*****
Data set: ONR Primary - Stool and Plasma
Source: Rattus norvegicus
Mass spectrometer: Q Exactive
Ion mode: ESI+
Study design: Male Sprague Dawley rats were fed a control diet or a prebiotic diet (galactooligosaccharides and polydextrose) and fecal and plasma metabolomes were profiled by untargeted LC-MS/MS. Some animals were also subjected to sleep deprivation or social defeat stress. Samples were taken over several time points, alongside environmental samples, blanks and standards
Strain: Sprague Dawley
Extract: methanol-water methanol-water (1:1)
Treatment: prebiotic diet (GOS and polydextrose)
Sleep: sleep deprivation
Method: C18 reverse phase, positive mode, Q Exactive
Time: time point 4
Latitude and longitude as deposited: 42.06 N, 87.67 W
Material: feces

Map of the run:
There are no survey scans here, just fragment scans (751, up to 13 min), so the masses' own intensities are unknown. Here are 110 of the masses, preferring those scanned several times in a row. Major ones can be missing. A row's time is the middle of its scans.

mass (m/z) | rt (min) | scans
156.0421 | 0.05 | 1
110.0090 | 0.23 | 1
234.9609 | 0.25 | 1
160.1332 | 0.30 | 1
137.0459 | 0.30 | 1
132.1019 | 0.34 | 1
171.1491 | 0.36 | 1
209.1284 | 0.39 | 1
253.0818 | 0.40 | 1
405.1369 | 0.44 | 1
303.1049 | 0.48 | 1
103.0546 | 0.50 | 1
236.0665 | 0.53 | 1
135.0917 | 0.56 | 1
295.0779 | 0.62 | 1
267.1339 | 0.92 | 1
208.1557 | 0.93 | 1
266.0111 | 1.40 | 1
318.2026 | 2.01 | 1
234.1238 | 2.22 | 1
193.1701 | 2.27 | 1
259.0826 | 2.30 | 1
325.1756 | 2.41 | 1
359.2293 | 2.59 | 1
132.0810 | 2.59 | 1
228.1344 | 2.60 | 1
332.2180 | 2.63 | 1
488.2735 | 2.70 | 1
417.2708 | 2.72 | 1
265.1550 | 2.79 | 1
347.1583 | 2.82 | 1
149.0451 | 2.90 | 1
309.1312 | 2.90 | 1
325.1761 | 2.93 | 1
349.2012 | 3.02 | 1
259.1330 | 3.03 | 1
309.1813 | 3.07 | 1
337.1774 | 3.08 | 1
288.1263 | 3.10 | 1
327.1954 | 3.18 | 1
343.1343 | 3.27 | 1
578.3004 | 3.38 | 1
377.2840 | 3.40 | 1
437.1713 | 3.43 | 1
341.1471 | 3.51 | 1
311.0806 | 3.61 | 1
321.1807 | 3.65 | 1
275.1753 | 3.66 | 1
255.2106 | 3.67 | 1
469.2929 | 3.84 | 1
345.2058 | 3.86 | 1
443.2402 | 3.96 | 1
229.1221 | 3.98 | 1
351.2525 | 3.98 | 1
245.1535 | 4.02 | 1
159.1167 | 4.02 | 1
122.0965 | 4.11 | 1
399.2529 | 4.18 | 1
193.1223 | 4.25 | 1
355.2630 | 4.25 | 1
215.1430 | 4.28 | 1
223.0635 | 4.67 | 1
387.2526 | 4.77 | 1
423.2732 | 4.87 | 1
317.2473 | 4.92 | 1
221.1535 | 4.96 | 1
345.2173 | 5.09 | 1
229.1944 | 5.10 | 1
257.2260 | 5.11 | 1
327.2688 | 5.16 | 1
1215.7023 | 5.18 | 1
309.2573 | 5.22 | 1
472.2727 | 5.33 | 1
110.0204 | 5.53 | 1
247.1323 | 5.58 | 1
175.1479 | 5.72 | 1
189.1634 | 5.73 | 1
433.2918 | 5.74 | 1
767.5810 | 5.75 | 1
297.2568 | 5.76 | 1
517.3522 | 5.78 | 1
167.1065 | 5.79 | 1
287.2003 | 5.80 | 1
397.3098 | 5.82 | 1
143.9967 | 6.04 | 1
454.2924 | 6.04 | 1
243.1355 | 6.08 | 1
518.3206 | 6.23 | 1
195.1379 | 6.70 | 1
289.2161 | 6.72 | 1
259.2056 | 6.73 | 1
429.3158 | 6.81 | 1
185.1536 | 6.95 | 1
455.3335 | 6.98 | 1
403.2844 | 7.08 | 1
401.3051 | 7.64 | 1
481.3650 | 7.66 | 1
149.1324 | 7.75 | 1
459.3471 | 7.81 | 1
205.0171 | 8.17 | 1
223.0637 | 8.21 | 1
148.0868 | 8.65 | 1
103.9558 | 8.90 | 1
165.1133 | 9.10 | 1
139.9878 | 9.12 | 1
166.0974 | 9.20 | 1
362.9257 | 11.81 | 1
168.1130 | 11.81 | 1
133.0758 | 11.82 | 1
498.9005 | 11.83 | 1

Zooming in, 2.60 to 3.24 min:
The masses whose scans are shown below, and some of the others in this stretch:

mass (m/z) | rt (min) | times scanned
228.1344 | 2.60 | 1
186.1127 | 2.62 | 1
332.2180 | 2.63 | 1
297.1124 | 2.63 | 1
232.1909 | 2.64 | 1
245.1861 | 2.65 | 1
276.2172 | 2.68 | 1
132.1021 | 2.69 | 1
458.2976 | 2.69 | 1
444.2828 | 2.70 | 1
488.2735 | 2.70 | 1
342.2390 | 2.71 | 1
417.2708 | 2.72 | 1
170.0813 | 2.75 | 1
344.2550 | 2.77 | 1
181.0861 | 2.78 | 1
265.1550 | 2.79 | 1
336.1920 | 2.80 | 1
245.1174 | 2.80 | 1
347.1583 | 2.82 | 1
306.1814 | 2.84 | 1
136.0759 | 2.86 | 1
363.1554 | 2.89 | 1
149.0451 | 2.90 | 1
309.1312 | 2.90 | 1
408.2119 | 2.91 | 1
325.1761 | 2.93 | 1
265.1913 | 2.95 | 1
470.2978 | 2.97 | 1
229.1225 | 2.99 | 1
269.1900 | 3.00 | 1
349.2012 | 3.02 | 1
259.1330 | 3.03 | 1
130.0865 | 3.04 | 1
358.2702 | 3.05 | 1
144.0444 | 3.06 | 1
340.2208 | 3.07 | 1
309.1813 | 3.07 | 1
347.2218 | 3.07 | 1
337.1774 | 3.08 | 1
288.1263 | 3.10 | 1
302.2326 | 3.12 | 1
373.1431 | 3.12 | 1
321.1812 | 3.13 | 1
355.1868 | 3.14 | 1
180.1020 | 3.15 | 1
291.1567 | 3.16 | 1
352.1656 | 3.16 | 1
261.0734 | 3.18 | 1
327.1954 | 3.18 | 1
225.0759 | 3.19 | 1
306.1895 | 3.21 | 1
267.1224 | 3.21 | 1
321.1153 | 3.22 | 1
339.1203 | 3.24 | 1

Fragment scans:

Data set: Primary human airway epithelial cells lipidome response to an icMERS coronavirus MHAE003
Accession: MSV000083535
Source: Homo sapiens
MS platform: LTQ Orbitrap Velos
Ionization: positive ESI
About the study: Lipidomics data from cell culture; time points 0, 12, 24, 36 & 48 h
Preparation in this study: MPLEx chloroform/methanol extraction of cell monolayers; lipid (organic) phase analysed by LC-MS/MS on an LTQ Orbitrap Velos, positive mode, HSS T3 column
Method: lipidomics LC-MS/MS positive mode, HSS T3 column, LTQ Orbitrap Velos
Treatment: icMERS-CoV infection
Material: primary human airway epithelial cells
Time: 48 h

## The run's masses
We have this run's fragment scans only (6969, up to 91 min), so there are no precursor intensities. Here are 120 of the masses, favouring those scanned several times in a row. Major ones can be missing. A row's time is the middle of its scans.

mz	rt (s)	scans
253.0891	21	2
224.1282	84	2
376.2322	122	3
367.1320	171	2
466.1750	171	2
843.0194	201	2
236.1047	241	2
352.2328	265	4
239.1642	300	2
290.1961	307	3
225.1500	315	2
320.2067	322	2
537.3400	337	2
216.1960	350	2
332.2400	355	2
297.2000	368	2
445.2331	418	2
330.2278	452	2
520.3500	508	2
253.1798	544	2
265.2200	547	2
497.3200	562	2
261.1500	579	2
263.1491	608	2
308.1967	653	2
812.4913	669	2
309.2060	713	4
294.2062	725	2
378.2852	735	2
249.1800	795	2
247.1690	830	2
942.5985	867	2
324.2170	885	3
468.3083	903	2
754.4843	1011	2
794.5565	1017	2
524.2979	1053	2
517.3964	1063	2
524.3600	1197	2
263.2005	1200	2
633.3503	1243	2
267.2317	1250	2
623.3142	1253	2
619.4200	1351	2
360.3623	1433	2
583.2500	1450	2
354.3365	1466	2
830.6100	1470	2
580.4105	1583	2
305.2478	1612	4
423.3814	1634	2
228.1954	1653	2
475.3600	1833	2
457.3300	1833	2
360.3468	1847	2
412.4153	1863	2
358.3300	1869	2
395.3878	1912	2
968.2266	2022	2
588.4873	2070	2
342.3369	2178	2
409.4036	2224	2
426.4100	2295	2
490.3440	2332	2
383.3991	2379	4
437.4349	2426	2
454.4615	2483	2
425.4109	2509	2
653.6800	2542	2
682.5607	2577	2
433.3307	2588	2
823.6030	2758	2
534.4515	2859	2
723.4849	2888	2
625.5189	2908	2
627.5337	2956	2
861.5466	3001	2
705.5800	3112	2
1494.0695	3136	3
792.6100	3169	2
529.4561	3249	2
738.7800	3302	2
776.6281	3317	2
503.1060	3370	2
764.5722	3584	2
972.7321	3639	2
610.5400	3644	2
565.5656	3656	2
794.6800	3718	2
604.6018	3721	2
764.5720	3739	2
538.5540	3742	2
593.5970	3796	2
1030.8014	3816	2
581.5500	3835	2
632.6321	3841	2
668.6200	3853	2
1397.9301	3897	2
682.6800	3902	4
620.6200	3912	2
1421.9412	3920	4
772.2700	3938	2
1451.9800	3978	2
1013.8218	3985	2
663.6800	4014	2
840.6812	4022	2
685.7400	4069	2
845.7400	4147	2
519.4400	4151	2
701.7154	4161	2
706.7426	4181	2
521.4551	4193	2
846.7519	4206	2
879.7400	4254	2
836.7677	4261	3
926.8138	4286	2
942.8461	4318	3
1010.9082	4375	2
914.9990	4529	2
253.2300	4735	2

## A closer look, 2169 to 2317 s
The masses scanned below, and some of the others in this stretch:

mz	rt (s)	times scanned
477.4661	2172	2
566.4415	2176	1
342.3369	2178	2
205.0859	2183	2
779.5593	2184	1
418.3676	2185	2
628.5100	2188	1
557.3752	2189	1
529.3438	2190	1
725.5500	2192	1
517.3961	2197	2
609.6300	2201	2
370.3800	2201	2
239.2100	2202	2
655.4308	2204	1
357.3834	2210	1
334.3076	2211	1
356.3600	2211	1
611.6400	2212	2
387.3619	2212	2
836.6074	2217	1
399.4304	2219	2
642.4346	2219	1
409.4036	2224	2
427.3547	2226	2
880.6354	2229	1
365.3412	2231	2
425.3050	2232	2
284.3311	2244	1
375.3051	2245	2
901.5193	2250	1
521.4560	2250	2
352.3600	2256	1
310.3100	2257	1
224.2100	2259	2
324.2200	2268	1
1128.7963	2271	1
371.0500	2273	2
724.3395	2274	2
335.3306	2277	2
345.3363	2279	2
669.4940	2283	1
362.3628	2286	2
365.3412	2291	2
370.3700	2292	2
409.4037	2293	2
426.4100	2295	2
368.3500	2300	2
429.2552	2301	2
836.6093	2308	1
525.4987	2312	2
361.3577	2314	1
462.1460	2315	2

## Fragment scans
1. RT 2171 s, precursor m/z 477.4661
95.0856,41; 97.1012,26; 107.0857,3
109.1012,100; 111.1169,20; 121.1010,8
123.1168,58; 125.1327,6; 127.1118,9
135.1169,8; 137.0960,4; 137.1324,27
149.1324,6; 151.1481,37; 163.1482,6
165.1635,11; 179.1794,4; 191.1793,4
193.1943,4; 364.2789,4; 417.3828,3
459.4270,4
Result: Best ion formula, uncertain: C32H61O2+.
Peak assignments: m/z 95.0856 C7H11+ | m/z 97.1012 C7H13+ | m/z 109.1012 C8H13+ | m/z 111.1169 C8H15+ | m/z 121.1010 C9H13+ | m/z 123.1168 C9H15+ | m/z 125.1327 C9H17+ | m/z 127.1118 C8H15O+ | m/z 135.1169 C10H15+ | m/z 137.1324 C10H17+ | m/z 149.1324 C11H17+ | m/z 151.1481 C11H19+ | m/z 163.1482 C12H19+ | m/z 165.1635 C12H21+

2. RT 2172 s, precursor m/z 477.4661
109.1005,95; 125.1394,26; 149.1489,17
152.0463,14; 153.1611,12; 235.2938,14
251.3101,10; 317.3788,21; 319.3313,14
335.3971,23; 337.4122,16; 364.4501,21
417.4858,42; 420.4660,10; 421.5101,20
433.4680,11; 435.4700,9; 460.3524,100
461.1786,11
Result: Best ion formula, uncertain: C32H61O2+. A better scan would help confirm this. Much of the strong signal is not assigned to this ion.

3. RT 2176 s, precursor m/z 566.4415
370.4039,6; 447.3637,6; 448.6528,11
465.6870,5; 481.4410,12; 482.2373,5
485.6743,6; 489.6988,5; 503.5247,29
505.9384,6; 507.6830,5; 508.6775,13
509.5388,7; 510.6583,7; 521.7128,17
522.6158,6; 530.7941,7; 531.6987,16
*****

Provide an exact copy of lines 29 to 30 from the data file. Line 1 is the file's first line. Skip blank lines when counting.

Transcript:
236.0665 | 0.53 | 1
135.0917 | 0.56 | 1